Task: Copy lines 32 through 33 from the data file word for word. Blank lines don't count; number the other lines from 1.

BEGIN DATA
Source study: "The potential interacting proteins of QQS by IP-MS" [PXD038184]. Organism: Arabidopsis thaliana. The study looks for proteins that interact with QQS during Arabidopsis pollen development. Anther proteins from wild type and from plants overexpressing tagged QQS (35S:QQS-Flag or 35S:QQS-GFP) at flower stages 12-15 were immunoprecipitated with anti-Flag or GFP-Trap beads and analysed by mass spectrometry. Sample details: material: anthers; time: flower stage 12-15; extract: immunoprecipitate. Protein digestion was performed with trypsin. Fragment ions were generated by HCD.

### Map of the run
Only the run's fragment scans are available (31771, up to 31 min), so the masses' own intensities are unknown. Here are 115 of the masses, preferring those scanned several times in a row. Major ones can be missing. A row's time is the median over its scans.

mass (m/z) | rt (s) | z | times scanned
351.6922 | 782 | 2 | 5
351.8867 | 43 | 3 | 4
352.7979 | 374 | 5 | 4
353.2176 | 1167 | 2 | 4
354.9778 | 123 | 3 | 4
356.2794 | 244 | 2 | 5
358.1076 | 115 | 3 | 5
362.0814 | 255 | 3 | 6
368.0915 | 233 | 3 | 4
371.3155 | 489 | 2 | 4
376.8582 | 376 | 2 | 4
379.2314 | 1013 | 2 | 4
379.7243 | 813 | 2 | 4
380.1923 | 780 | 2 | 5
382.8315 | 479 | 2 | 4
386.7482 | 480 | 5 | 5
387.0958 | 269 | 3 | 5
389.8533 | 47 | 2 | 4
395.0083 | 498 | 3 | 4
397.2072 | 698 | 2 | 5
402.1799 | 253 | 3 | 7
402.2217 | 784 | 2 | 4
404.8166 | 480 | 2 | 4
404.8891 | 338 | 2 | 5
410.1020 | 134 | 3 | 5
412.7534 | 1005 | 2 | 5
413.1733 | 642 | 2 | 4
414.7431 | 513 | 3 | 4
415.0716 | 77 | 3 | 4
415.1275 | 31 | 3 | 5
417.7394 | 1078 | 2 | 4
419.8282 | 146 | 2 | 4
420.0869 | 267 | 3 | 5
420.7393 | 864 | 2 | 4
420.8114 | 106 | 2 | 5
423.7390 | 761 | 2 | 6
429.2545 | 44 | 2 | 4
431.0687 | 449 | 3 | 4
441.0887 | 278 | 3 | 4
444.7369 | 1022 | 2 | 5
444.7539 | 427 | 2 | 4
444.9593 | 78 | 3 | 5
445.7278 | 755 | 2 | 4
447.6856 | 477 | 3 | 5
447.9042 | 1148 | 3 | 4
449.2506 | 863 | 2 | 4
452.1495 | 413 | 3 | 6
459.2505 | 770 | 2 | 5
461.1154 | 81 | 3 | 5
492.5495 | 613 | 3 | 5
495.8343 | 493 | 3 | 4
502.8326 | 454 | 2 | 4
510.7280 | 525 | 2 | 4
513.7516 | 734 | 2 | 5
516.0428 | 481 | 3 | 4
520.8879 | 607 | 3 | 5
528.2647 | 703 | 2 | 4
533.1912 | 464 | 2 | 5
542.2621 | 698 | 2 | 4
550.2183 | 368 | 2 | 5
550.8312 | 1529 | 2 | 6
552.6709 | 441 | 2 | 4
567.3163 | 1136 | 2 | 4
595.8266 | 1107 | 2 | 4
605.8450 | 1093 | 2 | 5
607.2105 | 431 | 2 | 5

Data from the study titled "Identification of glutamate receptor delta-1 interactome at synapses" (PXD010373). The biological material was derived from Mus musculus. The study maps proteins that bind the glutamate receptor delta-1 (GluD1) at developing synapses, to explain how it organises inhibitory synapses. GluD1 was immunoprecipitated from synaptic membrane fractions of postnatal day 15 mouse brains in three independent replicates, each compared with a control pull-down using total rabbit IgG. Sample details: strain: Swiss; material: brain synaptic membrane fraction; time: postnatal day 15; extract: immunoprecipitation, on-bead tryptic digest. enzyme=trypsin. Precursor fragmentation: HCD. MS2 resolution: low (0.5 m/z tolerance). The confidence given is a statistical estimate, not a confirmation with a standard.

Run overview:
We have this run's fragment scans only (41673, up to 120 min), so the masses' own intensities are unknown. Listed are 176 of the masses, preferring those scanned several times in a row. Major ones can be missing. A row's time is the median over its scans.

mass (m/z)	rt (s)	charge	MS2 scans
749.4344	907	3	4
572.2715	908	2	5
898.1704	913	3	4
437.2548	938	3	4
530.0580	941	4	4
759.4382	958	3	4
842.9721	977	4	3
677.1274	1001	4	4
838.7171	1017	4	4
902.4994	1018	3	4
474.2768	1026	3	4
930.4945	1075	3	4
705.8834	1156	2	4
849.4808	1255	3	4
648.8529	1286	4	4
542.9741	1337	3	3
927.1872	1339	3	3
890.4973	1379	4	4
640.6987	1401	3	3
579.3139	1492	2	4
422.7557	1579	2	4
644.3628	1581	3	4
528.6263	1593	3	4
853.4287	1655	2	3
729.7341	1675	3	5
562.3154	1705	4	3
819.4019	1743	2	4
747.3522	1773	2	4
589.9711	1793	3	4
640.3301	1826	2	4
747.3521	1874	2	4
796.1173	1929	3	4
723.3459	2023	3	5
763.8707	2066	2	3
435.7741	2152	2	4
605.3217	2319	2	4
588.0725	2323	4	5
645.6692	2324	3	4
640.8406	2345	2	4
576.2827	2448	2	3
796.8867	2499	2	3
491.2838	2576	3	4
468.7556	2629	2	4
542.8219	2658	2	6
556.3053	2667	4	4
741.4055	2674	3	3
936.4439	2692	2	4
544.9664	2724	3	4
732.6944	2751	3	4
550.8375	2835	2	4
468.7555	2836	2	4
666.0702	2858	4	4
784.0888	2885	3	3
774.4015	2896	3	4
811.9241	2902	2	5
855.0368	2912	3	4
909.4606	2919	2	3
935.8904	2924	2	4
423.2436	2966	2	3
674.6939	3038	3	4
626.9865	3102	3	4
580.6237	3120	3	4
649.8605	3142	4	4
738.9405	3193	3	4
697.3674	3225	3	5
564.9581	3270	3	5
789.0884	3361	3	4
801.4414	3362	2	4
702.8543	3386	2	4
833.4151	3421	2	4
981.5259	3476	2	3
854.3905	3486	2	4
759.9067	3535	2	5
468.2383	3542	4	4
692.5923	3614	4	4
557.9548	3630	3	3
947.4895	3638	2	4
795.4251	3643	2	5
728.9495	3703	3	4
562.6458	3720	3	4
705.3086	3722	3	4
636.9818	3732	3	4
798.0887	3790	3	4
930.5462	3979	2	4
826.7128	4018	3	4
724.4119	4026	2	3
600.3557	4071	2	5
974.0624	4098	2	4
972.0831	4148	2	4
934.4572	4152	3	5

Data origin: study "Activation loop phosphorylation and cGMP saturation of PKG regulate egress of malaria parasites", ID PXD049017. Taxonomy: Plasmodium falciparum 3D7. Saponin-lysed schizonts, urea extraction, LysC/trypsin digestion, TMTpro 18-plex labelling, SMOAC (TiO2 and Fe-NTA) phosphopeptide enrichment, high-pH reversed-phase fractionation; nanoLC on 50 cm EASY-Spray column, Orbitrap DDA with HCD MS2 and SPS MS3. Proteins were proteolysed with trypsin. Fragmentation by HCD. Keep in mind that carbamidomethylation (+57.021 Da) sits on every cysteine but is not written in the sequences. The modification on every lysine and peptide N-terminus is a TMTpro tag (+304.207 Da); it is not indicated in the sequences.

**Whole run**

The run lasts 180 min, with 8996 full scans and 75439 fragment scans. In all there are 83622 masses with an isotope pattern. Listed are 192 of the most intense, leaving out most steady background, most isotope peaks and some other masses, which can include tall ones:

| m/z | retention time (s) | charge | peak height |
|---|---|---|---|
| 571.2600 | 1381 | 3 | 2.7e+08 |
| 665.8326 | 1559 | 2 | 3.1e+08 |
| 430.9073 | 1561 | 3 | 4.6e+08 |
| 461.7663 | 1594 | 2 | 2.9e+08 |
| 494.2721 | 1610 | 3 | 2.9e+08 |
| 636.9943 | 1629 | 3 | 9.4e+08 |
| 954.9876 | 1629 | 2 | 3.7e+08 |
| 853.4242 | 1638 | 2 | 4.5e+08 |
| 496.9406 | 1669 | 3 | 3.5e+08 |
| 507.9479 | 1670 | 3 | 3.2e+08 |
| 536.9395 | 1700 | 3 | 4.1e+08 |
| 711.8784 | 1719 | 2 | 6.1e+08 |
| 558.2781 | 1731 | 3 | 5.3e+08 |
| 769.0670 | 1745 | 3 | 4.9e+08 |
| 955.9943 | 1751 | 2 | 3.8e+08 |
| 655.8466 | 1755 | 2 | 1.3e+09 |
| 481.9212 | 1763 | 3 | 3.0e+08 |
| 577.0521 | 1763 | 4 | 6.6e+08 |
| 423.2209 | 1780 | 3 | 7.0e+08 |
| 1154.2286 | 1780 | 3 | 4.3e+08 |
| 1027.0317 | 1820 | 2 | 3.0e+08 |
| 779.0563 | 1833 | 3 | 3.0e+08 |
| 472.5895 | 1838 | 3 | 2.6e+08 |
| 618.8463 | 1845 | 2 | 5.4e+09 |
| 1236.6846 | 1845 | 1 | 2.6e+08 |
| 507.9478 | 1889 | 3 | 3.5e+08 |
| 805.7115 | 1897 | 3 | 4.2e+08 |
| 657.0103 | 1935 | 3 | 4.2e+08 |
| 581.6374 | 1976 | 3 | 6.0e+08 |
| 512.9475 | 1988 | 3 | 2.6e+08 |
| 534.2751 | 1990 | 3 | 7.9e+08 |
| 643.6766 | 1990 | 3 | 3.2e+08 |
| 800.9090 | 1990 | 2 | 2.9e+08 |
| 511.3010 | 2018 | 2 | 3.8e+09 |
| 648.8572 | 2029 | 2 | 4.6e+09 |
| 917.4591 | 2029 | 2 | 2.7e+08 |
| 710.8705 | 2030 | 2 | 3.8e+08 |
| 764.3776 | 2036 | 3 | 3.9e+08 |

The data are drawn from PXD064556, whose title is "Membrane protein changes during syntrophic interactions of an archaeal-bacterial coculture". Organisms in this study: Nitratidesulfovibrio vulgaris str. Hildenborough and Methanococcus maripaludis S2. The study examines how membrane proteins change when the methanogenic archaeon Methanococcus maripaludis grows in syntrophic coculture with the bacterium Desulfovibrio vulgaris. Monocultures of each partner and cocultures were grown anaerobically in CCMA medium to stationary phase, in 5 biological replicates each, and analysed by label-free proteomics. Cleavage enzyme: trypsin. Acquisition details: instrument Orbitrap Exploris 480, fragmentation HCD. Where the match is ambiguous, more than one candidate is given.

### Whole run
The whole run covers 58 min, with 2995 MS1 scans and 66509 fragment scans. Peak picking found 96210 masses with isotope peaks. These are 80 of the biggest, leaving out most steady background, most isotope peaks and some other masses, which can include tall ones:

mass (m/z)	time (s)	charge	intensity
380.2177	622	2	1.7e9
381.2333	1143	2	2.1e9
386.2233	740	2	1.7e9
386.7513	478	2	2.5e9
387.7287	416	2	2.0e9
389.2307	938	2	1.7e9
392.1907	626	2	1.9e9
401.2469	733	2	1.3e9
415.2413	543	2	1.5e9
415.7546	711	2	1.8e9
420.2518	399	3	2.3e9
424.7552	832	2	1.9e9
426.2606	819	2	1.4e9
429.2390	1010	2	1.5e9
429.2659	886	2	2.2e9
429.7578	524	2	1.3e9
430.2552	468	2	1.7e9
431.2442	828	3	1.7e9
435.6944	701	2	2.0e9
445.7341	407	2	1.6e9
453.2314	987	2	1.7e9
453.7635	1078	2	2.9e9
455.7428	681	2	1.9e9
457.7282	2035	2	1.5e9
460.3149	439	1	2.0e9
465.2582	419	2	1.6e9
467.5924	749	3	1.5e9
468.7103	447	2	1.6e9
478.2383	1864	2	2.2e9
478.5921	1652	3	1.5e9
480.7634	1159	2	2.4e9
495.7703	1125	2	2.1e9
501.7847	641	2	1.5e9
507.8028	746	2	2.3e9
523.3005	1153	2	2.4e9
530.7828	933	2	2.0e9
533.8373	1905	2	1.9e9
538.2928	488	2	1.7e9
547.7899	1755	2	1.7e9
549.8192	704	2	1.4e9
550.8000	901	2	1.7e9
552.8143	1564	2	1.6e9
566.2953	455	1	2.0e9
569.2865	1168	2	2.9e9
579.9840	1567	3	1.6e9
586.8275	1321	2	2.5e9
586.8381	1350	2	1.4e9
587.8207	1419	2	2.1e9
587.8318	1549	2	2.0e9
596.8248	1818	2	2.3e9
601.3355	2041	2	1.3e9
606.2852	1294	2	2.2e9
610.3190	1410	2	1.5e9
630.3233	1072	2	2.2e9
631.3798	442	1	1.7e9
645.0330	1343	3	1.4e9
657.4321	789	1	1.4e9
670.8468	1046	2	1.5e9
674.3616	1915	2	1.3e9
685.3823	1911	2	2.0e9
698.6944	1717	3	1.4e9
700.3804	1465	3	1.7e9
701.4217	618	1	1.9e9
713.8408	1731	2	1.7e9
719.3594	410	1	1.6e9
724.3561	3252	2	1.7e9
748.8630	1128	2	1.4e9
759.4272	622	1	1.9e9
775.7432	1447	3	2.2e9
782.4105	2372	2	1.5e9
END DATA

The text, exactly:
414.7431 | 513 | 3 | 4
415.0716 | 77 | 3 | 4